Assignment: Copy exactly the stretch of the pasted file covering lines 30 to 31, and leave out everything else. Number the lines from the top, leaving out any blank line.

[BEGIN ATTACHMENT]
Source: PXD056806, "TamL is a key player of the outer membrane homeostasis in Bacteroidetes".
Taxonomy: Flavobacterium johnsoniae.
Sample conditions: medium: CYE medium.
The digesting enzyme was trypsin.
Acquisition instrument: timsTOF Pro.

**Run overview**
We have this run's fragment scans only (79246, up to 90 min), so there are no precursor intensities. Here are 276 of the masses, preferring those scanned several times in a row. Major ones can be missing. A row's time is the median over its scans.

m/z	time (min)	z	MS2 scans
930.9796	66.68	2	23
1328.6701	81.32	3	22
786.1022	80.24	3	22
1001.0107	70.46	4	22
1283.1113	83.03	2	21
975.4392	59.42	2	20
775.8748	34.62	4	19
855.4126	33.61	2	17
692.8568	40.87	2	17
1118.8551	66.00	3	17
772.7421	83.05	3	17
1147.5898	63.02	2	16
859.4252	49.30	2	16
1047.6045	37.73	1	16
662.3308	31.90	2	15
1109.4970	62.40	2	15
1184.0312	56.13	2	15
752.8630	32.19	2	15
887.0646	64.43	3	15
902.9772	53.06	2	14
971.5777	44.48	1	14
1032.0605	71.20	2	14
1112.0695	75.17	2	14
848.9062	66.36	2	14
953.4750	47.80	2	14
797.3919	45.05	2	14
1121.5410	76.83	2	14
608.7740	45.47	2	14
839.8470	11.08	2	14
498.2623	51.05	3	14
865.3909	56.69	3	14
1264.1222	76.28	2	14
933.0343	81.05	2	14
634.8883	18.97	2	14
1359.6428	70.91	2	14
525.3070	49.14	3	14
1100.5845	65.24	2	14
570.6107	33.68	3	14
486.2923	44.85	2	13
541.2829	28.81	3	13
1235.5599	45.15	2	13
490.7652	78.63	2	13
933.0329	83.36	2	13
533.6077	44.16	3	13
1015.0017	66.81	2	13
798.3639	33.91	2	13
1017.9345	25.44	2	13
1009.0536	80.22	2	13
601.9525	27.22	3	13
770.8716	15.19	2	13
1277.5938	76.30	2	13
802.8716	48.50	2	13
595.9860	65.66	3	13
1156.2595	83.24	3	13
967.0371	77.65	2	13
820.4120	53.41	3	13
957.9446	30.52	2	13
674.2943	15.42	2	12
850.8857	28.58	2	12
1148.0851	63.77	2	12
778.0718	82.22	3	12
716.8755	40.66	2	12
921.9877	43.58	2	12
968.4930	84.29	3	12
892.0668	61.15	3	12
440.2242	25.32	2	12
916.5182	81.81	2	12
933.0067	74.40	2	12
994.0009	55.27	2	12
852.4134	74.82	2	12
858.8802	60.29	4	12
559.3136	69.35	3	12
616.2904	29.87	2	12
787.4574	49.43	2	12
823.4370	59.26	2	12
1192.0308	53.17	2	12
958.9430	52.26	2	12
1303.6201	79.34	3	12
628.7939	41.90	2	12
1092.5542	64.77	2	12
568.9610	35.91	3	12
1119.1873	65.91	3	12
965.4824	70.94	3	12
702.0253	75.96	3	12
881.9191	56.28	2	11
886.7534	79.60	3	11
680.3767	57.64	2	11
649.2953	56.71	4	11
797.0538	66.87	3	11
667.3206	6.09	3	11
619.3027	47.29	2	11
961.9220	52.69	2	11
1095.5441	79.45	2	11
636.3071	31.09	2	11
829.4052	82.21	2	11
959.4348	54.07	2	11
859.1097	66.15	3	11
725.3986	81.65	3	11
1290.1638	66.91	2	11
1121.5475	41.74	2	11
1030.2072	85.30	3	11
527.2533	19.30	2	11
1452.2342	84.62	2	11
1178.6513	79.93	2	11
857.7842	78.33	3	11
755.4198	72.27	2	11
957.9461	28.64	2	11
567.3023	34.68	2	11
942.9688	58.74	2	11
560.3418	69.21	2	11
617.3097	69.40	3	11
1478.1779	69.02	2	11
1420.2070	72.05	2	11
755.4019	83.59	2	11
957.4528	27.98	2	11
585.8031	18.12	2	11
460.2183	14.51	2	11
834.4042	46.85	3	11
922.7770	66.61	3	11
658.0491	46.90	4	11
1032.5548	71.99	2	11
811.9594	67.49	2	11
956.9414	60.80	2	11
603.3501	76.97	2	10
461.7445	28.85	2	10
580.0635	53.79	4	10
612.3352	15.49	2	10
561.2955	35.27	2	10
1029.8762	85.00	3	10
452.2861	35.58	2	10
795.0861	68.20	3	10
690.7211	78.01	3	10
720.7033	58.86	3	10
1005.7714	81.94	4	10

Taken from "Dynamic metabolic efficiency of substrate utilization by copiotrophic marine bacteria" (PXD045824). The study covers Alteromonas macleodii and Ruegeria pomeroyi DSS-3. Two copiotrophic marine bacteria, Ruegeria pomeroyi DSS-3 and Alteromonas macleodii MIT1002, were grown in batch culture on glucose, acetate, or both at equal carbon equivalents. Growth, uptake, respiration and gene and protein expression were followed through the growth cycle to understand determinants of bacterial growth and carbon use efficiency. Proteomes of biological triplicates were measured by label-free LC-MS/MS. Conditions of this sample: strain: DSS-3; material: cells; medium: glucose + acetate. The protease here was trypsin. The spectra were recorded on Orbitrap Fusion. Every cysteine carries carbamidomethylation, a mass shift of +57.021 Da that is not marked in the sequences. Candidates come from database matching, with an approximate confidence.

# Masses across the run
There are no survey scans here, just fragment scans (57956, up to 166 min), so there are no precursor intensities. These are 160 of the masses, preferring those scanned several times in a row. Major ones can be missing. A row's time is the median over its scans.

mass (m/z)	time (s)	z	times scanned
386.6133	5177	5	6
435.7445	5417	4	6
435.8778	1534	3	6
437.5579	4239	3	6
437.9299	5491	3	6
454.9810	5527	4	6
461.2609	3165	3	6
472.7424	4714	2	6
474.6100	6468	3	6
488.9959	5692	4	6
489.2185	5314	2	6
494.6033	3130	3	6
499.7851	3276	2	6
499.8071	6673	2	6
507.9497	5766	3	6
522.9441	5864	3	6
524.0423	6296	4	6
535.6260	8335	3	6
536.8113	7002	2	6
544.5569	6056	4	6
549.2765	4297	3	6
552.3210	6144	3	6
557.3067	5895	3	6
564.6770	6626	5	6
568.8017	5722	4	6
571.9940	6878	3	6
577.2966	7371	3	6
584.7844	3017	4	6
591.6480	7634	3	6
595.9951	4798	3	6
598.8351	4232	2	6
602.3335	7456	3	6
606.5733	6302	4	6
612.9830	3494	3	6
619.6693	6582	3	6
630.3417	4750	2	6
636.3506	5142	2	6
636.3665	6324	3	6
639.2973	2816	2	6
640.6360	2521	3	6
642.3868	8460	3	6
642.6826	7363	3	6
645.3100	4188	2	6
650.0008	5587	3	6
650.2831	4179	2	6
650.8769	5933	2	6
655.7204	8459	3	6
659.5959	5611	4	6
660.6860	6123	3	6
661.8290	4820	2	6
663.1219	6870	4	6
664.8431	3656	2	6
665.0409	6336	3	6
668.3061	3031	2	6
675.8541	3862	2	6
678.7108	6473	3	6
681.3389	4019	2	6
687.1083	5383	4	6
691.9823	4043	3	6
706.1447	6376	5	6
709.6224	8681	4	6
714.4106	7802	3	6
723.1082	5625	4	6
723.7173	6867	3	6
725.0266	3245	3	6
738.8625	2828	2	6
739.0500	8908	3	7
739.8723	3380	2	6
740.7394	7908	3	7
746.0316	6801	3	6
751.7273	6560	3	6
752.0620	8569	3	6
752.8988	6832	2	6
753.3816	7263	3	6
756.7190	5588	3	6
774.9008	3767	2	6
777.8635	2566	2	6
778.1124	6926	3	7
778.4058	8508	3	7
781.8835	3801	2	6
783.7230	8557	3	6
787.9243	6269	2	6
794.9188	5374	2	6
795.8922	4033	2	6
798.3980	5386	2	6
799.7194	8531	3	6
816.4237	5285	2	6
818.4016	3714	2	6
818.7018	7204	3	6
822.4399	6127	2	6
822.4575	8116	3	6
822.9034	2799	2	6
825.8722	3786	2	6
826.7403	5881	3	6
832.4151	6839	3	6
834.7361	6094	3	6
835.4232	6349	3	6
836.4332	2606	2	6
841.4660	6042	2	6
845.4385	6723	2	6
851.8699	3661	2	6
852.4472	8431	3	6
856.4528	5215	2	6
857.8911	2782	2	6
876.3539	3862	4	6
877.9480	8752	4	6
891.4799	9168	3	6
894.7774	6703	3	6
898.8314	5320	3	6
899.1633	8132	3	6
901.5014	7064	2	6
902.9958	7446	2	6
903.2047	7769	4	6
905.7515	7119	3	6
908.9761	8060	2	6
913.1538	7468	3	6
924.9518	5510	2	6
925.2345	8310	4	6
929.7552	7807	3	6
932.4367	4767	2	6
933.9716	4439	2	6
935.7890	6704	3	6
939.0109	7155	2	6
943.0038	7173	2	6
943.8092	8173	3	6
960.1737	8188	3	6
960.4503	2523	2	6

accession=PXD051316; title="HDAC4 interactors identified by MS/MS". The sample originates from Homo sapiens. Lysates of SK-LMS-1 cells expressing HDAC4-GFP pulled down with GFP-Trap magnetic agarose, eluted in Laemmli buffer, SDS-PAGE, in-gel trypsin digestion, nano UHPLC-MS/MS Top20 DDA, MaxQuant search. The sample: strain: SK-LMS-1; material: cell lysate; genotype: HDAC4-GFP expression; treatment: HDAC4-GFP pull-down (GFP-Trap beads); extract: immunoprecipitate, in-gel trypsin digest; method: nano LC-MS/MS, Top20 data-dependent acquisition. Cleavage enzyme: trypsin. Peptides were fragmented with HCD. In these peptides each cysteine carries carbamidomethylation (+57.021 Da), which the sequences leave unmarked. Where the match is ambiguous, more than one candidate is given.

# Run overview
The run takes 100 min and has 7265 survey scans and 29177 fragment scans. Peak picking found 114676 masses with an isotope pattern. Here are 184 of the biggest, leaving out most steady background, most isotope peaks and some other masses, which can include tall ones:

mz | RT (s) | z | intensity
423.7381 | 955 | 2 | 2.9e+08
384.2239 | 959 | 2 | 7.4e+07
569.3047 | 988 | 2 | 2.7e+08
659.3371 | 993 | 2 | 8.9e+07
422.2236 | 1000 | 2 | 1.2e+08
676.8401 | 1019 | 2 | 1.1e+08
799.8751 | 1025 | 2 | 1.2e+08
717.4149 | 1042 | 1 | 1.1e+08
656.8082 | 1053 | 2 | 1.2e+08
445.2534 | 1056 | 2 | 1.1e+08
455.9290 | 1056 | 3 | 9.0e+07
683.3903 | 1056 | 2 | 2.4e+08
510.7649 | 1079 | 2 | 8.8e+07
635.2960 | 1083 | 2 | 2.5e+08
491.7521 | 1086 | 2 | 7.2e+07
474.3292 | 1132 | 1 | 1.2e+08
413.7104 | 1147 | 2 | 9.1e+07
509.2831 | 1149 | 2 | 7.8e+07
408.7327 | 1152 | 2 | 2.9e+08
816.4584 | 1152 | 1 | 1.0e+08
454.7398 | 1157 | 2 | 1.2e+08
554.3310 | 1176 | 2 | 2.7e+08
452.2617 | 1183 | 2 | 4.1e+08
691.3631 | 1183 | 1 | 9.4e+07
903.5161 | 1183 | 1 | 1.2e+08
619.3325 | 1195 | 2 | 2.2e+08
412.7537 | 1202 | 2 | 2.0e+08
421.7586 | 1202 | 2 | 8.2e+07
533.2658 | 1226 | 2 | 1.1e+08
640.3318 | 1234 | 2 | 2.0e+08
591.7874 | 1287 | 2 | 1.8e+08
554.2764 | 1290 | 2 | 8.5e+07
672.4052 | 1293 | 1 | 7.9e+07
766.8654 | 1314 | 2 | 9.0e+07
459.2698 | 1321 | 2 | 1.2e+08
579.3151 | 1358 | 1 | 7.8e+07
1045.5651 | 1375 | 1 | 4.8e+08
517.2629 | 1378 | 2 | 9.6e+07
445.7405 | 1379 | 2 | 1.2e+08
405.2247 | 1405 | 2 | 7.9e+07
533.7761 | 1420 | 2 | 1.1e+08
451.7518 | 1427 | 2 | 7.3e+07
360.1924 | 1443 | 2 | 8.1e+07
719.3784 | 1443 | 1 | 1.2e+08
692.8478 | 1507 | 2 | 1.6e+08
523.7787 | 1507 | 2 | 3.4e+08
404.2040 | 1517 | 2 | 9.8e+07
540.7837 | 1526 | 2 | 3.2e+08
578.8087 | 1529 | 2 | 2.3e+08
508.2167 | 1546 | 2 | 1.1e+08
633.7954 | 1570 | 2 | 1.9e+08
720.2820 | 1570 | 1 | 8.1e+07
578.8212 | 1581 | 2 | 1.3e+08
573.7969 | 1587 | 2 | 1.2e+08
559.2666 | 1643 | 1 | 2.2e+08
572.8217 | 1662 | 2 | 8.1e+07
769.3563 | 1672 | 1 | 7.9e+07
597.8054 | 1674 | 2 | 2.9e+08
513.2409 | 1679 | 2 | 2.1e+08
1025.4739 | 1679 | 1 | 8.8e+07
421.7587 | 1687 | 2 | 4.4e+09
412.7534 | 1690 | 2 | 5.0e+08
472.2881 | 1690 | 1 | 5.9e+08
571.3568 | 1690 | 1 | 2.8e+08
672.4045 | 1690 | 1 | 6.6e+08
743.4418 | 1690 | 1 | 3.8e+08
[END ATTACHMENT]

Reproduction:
1032.0605	71.20	2	14
1112.0695	75.17	2	14